- Are there clues included in the item that would facilitate different performances by one group over another?
By being more sensitive in the wording of test questions, organizations can help ensure that exams are free of material that may be interpreted as offensive, demeaning or emotionally charged. Careful review by a diverse group of SMEs can help answer the following questions:
- Does the item reference stereotypical roles (e.g., referring to the doctor as “he” or the nurse as “she”) or stereotypical situations?
- Would an item offend a candidate such that lower performance may result?
Conducting Psychometric Analyses
If the optional demographic questions are collected from examination applicants, it is imperative to regularly produce and monitor overall examination summary reports that include the performance of these groups. This is often done at the overall exam level. However, for maximum understanding and insight, differential item functioning (DIF) analyses help determine whether different subgroups respond differently to particular test questions.
A DIF analysis may be used to assess whether there are differences in response to a particular item as a function of respondent characteristics such as gender, ethnicity, age group, education, or socioeconomic status, given the same ability level. DIF analyses may also be applied to evaluate cross-cultural response differences, e.g. by country or different language version.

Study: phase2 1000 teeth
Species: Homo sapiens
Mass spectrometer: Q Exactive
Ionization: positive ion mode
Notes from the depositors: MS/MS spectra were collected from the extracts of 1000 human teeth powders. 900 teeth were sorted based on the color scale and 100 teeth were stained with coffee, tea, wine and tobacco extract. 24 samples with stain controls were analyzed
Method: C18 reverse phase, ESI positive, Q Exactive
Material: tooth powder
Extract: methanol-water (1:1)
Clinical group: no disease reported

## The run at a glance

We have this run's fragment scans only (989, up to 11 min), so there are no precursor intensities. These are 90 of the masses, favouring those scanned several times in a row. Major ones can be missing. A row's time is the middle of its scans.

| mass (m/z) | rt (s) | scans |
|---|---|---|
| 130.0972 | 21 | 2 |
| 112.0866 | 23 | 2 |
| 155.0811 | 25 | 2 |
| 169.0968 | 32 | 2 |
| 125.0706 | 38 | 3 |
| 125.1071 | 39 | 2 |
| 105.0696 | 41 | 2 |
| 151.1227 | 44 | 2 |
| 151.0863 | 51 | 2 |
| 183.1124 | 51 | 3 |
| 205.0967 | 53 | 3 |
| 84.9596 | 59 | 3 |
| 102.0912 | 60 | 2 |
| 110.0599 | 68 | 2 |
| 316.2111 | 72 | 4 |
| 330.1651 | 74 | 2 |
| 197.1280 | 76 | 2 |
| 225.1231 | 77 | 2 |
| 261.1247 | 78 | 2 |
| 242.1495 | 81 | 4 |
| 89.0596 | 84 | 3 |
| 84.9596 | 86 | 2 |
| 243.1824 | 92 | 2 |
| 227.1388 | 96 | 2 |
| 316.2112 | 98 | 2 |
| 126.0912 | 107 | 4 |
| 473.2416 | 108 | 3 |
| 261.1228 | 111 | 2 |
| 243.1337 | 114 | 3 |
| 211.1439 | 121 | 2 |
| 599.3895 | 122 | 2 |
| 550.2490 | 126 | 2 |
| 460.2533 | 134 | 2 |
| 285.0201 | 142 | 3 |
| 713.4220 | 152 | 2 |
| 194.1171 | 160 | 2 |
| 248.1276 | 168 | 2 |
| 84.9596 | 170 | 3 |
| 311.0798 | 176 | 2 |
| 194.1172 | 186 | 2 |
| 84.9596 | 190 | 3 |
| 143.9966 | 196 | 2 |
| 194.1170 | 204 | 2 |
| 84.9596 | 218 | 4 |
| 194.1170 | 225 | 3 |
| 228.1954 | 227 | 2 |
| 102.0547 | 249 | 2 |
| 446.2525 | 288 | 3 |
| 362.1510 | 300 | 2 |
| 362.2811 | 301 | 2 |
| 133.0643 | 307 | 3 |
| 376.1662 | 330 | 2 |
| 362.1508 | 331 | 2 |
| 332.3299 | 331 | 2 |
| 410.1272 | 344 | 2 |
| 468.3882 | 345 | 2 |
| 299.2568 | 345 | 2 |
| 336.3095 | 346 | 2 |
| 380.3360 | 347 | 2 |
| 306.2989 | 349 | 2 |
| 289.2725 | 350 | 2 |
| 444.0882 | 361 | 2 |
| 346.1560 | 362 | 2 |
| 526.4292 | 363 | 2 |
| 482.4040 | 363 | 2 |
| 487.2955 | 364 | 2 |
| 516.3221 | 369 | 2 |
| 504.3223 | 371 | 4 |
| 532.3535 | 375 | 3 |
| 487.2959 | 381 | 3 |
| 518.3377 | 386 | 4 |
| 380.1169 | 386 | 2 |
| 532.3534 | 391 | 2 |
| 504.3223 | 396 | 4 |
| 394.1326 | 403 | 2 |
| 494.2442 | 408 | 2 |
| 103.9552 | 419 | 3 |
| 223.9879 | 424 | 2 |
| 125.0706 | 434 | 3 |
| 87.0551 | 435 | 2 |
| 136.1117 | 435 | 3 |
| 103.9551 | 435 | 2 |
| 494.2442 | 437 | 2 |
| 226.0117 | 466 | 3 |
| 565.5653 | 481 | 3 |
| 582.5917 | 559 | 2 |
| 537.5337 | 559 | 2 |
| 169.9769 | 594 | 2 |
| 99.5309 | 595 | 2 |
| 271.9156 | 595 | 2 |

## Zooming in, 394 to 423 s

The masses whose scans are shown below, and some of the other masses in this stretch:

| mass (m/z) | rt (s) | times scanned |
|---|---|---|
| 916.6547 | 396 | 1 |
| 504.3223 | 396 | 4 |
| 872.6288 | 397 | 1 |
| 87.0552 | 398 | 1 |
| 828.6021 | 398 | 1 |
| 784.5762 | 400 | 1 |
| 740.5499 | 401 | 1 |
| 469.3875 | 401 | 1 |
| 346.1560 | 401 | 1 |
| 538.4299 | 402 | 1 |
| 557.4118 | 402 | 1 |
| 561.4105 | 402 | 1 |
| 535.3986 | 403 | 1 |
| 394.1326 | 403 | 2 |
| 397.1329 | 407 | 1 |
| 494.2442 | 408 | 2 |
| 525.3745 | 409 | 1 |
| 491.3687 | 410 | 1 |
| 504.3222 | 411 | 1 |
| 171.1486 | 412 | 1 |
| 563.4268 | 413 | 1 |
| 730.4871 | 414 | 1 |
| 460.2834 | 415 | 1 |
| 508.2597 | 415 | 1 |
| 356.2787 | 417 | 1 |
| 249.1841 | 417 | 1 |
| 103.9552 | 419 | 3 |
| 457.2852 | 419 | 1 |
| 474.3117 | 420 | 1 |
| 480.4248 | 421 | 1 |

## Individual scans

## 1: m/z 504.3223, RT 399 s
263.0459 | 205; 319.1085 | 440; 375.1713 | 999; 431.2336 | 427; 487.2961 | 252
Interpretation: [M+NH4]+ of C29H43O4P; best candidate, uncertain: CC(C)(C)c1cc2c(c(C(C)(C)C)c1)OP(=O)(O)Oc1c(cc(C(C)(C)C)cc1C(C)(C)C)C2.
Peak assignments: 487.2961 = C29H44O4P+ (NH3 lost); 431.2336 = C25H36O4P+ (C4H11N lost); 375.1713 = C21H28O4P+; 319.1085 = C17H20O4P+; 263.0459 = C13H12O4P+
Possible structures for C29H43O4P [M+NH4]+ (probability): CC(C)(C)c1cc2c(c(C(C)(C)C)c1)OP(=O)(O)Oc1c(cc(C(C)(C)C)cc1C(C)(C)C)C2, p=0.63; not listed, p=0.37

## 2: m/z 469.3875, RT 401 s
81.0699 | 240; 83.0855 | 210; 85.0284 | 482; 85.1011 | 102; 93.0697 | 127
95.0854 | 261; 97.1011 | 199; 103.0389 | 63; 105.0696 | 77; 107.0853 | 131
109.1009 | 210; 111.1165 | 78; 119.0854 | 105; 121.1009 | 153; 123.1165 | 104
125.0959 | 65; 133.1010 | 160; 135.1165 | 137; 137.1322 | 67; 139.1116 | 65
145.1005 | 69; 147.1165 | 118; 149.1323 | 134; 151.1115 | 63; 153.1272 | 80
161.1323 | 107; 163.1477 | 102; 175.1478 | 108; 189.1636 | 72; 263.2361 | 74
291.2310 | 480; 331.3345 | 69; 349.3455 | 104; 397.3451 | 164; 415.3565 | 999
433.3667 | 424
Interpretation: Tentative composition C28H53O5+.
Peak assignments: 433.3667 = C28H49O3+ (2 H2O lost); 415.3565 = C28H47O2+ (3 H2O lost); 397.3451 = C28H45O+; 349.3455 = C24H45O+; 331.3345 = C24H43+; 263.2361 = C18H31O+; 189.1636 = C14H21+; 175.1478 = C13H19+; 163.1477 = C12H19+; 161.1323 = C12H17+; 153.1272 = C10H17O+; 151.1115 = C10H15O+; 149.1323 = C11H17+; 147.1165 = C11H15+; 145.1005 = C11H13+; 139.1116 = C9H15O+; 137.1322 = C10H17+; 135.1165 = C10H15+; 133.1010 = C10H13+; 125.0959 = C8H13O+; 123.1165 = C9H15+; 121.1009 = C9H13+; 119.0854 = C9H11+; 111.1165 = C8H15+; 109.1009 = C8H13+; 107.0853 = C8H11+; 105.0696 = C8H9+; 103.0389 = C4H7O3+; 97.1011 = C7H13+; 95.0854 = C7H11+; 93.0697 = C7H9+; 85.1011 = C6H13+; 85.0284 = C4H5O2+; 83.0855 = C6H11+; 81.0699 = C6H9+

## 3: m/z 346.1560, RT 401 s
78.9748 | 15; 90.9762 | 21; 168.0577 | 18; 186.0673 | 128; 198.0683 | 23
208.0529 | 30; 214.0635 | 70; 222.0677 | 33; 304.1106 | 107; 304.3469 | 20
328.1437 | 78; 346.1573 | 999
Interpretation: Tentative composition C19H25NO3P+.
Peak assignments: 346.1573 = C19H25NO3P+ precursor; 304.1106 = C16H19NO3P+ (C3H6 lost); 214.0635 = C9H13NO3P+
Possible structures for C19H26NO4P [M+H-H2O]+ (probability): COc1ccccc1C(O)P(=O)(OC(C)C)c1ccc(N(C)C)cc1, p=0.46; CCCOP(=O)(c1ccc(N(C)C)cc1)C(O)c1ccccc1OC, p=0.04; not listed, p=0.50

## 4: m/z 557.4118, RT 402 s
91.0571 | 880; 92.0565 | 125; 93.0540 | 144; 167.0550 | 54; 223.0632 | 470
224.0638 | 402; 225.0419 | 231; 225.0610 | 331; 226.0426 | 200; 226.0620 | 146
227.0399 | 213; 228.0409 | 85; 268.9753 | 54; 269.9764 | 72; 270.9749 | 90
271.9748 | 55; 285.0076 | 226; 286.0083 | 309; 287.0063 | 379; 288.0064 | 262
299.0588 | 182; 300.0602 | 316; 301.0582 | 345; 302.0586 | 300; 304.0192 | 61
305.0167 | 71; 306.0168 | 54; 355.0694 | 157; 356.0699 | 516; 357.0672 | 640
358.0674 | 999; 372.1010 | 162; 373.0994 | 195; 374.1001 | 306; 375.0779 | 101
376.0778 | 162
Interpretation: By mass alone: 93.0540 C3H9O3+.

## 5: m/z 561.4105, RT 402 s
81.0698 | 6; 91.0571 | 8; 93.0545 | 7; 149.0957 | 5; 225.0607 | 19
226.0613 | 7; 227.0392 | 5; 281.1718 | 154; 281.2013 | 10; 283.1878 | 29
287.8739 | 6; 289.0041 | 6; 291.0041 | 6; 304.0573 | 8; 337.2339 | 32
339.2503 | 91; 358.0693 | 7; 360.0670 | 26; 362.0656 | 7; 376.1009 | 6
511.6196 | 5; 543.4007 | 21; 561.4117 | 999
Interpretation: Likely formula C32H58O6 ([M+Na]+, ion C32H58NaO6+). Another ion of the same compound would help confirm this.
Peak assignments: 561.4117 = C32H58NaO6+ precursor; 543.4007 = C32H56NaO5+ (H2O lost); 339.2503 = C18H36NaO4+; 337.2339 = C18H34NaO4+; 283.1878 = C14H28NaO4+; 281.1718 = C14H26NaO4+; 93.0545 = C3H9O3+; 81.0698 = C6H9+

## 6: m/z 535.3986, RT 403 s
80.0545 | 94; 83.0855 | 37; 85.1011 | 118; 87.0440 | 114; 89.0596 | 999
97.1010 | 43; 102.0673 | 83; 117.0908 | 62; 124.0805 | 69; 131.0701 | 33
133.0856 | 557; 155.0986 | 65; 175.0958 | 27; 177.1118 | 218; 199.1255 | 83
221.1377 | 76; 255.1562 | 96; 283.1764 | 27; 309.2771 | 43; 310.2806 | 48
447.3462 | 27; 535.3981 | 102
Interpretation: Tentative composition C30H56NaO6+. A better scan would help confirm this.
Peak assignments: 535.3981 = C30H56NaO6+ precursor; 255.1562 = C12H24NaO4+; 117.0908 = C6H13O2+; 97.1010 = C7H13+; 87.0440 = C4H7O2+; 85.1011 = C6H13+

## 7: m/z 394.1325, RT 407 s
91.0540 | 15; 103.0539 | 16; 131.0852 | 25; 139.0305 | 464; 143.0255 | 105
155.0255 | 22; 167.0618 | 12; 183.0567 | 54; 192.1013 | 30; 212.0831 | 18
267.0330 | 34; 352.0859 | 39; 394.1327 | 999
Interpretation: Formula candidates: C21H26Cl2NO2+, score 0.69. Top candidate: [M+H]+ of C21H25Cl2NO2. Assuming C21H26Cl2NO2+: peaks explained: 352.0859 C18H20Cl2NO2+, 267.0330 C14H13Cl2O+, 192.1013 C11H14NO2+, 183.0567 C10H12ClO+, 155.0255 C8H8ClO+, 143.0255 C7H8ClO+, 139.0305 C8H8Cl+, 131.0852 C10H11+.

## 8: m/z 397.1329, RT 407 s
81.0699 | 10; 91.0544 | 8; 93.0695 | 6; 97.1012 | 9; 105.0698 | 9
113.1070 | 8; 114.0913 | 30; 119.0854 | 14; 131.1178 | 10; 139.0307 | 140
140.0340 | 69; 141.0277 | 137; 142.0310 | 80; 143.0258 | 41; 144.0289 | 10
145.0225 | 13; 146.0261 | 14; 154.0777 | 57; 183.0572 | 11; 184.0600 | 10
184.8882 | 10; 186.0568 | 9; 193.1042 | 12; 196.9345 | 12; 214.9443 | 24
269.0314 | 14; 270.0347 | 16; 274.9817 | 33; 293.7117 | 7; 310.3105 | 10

Once items are flagged by the DIF analysis, they should be reviewed with SMEs for bias and changed if needed. Items should also be monitored over time for multiple DIF flags or recurring issues. The DIF feedback on items can improve item writing by providing real world examples of problematic items and guide adjustments to decrease unfair gaps. Items that have been revised should be pretested and reviewed again to determine if the changes to the content had any influence on the item performance and DIF analysis. All results must be reviewed with caution. When evaluating group differences on examination performance, ruling out third-variable explanations such as different types of training programs can help strengthen your conclusions about the group effect.
Listening to Stakeholders
Above all else, organizations should listen to their stakeholders. By reading exam comments and social media postings, organizations can uncover complaints about bias or stereotyping in the exam program.
Item comments received from test candidates that raise bias concerns should be reviewed by SMEs with cultural competence and sensitivity and by professionals representative of the diverse population. Changes to the item or scoring may be recommended as a result of the review.
Credentialing organizations that follow a systemic DEI best practice model in their examination development process can be confident they are embedding DEI principles into their examination programs and thereby treating candidates equitably. DEI is not a one-and-done deal. It is continuous and should naturally become ingrained and part of the examination development process. Fully integrating DEI into the process will ensure more equitable — and therefore more valid — examination programs.